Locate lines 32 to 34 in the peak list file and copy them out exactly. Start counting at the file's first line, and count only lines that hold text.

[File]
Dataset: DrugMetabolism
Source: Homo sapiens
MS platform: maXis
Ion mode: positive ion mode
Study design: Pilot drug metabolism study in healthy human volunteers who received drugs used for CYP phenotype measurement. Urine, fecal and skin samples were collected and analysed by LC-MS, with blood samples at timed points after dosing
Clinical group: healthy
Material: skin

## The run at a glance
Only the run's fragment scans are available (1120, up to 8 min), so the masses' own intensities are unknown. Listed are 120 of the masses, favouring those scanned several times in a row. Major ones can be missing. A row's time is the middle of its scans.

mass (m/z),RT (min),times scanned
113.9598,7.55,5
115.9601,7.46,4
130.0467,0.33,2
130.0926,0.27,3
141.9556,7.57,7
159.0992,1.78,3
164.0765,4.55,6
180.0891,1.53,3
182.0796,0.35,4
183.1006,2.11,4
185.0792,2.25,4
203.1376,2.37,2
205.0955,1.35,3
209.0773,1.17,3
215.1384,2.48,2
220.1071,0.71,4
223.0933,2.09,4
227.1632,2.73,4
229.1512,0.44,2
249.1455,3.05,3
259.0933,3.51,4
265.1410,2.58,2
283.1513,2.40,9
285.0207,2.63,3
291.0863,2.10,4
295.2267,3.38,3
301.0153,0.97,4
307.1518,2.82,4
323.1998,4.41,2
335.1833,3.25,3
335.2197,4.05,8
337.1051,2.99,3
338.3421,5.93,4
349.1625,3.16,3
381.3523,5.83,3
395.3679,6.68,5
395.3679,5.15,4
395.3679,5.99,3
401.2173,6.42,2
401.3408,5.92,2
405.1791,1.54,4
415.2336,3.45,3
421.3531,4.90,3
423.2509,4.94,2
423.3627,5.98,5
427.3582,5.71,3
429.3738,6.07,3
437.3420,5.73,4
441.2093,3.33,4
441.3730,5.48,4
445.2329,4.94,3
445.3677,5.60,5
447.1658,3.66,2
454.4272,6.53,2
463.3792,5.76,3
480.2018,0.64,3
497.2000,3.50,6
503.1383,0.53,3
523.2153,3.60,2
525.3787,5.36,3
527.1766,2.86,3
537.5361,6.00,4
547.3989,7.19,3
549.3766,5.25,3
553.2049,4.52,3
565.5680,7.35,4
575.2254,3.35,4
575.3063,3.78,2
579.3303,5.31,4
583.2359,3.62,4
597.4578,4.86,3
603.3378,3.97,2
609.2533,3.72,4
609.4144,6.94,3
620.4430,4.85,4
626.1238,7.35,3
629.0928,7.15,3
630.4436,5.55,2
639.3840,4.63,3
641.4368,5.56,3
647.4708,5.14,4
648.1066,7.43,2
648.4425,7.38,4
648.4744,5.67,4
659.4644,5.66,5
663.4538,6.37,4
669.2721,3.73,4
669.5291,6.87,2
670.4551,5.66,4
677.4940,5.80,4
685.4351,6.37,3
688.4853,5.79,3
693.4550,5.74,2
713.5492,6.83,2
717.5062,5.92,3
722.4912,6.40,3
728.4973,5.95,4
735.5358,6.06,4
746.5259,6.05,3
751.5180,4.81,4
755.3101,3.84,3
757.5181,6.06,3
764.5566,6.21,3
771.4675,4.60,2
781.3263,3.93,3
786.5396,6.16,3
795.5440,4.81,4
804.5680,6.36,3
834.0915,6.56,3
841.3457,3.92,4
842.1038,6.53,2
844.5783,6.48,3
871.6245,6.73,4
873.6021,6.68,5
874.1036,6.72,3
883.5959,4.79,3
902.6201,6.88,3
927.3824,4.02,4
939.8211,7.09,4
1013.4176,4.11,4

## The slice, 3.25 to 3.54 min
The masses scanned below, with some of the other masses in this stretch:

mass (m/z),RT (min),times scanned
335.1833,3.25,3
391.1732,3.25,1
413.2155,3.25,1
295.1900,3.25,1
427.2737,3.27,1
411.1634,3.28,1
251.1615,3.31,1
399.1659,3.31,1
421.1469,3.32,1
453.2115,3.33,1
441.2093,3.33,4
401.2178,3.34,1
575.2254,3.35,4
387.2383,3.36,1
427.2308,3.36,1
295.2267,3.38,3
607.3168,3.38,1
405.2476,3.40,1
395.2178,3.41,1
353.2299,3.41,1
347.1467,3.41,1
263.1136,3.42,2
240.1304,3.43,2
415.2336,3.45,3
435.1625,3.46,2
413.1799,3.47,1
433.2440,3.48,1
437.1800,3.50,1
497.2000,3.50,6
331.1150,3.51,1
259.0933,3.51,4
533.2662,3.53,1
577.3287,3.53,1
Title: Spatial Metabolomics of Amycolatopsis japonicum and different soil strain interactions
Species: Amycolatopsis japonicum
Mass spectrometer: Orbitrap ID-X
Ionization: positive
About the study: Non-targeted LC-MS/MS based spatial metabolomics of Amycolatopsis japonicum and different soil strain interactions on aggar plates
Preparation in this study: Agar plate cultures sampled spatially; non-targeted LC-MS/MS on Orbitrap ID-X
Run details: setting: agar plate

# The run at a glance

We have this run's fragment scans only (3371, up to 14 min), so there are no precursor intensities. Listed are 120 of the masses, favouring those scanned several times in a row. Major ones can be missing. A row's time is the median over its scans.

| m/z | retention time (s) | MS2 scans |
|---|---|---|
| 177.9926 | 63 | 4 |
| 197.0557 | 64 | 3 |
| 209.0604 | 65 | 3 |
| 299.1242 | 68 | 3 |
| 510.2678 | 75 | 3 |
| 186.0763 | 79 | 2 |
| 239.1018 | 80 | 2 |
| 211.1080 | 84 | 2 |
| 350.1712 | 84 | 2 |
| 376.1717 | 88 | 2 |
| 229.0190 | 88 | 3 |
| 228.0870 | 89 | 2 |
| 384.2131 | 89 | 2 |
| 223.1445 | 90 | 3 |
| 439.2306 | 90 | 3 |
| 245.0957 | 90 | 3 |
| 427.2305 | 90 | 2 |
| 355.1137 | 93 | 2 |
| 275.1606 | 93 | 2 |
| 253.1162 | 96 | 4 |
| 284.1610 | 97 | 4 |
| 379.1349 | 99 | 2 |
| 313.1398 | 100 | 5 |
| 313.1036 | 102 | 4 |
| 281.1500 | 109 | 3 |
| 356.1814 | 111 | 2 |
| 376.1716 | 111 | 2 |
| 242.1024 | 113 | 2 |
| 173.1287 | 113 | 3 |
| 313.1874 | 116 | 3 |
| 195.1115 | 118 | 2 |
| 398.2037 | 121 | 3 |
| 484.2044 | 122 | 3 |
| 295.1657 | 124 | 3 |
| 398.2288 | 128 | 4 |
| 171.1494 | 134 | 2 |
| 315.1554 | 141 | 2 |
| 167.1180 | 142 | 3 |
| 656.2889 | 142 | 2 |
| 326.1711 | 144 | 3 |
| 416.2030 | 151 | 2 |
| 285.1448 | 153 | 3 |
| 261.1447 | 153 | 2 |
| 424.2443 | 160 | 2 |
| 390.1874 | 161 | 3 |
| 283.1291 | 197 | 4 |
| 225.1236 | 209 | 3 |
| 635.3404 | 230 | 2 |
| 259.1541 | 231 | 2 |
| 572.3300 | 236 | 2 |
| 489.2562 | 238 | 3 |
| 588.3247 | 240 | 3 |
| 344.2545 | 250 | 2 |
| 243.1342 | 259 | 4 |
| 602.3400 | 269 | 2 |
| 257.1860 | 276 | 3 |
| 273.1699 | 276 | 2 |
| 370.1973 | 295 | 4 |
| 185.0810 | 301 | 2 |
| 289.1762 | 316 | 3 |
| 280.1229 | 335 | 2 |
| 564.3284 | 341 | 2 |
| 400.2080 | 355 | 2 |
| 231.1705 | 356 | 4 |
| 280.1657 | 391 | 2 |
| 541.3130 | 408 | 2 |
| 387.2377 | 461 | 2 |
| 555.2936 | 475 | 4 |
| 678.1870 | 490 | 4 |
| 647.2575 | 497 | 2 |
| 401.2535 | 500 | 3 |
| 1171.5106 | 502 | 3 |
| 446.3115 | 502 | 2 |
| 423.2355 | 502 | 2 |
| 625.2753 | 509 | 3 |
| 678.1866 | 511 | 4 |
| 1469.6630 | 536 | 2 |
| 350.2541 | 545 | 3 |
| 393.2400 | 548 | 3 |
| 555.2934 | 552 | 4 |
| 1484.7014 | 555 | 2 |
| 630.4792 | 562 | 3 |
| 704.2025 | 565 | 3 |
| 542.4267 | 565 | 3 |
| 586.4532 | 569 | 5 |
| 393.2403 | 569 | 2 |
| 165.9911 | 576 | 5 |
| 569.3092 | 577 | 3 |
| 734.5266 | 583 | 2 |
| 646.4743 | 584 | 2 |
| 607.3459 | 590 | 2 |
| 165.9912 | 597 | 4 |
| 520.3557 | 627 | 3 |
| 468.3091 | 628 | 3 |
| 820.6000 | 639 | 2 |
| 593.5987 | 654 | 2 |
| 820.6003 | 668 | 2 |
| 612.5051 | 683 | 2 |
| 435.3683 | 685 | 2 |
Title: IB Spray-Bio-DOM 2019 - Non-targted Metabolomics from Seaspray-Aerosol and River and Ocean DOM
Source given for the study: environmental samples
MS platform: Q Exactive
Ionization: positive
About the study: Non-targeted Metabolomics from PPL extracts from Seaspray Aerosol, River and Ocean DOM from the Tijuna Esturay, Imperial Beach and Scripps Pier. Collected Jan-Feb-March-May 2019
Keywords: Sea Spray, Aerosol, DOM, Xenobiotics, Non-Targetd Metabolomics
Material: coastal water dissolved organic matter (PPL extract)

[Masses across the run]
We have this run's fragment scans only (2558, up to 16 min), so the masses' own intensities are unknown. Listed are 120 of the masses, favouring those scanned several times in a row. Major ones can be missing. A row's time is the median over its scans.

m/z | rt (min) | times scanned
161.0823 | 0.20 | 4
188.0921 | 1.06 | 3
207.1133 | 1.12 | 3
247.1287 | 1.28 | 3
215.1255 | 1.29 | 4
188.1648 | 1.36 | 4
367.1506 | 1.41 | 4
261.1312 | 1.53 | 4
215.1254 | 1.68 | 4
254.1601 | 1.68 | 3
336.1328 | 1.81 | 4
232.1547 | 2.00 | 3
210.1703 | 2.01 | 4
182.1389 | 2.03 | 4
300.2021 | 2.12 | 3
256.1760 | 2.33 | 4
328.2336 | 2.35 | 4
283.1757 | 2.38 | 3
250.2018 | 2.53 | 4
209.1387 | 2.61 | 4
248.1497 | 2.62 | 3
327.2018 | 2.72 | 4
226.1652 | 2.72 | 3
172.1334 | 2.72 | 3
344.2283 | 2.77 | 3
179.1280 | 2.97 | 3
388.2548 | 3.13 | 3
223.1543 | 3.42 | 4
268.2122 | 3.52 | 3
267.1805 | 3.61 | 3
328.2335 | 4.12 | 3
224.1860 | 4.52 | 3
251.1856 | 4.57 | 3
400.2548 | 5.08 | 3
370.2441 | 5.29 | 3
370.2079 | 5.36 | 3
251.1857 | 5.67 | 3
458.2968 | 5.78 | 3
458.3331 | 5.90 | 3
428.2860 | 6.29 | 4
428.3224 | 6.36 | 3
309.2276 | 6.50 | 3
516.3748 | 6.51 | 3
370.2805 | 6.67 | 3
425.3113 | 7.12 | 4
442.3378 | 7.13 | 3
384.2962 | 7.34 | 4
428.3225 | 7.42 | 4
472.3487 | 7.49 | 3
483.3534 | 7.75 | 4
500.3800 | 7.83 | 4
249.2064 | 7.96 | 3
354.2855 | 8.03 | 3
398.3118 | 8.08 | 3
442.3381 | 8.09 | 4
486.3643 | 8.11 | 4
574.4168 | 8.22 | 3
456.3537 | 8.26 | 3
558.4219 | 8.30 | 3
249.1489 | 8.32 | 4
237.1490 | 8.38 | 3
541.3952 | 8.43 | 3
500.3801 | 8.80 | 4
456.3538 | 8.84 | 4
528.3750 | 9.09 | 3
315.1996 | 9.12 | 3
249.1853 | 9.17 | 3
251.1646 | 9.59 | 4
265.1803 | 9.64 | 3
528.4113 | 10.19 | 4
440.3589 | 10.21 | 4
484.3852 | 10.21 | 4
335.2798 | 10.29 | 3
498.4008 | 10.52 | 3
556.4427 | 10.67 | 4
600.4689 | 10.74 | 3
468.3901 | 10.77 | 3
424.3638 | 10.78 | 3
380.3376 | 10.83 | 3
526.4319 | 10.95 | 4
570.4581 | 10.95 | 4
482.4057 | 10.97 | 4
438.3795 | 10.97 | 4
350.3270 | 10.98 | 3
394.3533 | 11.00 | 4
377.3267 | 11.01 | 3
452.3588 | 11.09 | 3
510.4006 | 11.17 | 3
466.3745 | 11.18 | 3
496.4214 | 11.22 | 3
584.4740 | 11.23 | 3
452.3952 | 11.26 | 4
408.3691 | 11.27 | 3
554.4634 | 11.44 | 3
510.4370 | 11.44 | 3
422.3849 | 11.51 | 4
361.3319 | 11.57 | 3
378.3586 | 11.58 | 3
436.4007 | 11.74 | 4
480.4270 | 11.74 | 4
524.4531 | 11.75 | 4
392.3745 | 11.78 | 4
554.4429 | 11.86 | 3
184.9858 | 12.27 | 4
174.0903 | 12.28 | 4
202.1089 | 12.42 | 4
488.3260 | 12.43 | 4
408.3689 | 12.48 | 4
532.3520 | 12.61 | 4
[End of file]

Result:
265.1410,2.58,2
283.1513,2.40,9
285.0207,2.63,3